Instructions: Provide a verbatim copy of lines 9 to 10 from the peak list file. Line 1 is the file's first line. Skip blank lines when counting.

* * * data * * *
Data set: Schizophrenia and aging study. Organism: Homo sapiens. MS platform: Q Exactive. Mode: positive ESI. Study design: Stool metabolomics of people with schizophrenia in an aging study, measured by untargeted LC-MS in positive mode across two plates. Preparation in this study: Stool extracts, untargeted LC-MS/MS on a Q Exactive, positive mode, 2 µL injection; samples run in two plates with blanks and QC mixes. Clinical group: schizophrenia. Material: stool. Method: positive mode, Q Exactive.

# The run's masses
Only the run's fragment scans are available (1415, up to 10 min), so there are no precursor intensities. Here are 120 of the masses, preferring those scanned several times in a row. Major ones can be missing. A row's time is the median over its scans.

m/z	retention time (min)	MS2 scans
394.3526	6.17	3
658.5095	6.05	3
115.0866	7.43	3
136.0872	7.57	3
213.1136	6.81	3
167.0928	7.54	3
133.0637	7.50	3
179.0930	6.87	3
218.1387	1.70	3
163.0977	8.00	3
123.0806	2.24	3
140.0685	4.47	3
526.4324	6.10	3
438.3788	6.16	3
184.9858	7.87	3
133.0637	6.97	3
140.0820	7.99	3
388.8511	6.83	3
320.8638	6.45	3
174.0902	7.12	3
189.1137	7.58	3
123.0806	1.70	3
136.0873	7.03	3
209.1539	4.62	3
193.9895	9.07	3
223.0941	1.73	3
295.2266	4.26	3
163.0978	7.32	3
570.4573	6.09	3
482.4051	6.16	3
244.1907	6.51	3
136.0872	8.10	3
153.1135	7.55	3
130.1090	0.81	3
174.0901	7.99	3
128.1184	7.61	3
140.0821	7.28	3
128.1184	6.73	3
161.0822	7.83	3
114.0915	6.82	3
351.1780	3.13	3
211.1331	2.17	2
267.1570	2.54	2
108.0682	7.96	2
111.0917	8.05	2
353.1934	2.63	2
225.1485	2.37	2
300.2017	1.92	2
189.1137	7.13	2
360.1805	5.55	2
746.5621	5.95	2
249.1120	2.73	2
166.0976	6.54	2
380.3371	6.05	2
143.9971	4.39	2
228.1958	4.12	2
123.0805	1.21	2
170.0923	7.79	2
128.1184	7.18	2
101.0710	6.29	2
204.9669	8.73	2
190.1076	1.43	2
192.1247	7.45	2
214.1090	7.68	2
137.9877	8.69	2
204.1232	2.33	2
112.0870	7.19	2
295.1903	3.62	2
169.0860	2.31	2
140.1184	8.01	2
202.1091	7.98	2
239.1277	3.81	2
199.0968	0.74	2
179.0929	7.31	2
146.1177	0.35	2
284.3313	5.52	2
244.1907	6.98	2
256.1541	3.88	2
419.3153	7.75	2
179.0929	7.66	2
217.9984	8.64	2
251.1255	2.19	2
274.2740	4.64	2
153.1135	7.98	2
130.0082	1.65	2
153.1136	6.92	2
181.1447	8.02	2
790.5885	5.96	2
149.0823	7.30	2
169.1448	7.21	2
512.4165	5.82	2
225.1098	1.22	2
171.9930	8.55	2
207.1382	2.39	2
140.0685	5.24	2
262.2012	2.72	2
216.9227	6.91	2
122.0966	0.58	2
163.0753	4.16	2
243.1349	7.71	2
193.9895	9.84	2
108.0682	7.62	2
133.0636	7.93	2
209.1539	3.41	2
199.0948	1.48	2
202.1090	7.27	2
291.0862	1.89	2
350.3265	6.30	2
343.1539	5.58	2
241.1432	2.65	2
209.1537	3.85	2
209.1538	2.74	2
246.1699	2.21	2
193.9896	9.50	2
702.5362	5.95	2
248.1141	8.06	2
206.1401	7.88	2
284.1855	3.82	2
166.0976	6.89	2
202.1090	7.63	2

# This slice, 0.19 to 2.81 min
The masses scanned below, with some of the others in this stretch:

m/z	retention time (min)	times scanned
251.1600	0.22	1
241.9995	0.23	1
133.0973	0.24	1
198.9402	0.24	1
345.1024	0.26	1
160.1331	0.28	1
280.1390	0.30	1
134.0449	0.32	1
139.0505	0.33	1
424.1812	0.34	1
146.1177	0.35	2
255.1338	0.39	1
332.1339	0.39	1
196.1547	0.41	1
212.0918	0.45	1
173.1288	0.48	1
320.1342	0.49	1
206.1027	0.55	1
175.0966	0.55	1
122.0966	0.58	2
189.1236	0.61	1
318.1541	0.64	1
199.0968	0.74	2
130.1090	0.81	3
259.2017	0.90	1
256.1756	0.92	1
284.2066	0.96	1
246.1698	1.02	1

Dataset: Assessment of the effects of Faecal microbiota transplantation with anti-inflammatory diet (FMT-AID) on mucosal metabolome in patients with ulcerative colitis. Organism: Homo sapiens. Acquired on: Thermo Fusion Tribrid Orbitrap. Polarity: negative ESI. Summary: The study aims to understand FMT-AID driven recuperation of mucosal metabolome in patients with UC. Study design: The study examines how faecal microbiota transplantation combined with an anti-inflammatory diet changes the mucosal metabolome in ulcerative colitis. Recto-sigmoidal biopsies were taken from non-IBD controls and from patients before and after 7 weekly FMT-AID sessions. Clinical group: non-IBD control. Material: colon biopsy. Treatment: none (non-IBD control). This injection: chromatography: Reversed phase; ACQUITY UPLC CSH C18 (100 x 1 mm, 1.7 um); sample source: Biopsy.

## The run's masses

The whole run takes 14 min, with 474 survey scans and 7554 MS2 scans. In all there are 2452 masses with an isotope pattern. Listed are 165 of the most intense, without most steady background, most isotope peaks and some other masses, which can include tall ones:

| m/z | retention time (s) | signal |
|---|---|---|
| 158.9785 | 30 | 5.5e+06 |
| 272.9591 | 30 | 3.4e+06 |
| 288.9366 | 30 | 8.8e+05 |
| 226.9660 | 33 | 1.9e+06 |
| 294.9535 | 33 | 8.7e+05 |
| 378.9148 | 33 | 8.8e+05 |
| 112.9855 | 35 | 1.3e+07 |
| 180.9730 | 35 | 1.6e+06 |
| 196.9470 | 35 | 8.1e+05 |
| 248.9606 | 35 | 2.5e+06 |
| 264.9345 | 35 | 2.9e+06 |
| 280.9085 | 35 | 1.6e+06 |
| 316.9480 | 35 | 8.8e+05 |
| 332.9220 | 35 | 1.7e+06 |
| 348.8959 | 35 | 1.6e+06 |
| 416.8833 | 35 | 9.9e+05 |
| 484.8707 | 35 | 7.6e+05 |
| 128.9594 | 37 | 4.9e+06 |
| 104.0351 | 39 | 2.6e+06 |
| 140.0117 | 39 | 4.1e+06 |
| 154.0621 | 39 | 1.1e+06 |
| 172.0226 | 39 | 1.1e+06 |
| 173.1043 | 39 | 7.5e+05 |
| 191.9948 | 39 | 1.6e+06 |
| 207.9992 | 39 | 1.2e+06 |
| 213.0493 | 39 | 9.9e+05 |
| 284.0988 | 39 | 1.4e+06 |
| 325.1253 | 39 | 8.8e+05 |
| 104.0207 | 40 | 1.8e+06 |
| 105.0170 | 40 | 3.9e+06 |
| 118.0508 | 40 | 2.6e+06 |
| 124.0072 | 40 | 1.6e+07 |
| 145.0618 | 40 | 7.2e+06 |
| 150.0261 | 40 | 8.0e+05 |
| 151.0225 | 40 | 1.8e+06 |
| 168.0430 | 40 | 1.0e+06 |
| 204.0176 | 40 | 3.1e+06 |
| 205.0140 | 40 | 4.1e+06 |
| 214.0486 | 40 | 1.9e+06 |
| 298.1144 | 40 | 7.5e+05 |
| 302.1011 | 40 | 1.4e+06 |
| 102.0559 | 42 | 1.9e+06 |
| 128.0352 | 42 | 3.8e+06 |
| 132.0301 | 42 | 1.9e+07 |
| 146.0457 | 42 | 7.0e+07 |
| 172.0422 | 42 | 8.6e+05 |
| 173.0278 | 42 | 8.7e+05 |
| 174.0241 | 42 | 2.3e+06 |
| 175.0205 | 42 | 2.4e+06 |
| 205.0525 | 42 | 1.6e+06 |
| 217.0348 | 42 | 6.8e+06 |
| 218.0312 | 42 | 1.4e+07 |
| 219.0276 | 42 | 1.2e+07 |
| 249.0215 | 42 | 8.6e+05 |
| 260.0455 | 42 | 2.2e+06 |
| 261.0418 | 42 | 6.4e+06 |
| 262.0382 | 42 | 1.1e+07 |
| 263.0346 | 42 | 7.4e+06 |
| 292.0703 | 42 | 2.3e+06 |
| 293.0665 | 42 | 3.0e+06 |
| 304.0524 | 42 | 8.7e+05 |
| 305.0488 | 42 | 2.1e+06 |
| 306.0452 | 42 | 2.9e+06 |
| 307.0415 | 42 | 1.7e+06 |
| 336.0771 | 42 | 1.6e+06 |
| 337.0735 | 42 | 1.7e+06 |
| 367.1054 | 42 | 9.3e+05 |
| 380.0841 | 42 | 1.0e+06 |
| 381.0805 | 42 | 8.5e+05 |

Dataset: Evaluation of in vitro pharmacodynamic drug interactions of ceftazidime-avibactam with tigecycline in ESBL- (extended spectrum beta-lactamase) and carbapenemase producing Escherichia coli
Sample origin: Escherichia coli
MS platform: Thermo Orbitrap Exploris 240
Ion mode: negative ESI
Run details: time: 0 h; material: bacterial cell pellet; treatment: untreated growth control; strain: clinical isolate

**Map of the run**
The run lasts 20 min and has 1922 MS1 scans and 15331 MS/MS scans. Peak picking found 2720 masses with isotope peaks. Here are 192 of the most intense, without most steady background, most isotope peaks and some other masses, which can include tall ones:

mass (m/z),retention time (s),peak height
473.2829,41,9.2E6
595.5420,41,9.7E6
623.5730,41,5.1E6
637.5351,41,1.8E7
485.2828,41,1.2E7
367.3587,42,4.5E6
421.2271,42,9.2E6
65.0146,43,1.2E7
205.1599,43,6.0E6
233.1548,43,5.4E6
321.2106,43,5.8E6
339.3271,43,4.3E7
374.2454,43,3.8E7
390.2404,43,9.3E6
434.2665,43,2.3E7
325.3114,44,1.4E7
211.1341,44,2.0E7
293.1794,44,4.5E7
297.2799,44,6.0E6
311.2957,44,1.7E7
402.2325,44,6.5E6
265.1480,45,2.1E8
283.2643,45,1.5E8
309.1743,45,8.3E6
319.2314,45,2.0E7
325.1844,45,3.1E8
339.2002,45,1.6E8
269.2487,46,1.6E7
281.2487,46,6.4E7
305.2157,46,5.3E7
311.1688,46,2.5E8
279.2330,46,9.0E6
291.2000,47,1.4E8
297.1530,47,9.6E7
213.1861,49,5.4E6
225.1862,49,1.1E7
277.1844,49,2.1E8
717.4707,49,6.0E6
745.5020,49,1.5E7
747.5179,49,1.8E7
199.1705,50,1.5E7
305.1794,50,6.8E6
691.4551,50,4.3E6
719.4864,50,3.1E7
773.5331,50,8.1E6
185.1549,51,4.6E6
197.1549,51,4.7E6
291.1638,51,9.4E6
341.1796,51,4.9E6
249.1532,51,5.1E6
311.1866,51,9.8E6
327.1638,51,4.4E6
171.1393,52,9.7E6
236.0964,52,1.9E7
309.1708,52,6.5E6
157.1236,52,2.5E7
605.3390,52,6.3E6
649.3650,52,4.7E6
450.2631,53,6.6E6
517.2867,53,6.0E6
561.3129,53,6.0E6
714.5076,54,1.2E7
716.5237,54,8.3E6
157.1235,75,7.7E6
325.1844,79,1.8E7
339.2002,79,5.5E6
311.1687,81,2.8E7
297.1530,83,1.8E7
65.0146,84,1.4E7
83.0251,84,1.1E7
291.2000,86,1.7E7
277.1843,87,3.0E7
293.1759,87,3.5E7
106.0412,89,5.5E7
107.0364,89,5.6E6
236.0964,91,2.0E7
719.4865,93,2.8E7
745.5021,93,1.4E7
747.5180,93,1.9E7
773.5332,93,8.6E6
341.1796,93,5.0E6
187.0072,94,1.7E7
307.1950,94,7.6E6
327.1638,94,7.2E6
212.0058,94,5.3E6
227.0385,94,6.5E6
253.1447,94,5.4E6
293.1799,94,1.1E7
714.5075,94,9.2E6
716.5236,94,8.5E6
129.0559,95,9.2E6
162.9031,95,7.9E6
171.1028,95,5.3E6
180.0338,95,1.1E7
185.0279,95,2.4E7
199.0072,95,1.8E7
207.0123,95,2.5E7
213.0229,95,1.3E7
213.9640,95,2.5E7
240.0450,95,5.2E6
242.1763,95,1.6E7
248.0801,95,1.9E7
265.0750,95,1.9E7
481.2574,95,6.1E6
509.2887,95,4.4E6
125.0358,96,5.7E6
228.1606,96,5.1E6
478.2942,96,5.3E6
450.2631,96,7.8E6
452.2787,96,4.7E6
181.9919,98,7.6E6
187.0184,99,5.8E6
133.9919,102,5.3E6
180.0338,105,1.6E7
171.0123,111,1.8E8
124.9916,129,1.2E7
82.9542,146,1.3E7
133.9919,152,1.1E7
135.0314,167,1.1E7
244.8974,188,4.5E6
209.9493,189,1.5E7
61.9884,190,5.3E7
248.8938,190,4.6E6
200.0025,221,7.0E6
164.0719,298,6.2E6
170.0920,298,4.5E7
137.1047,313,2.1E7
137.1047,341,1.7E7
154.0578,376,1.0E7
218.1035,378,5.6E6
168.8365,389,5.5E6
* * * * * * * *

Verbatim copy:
213.1136	6.81	3
167.0928	7.54	3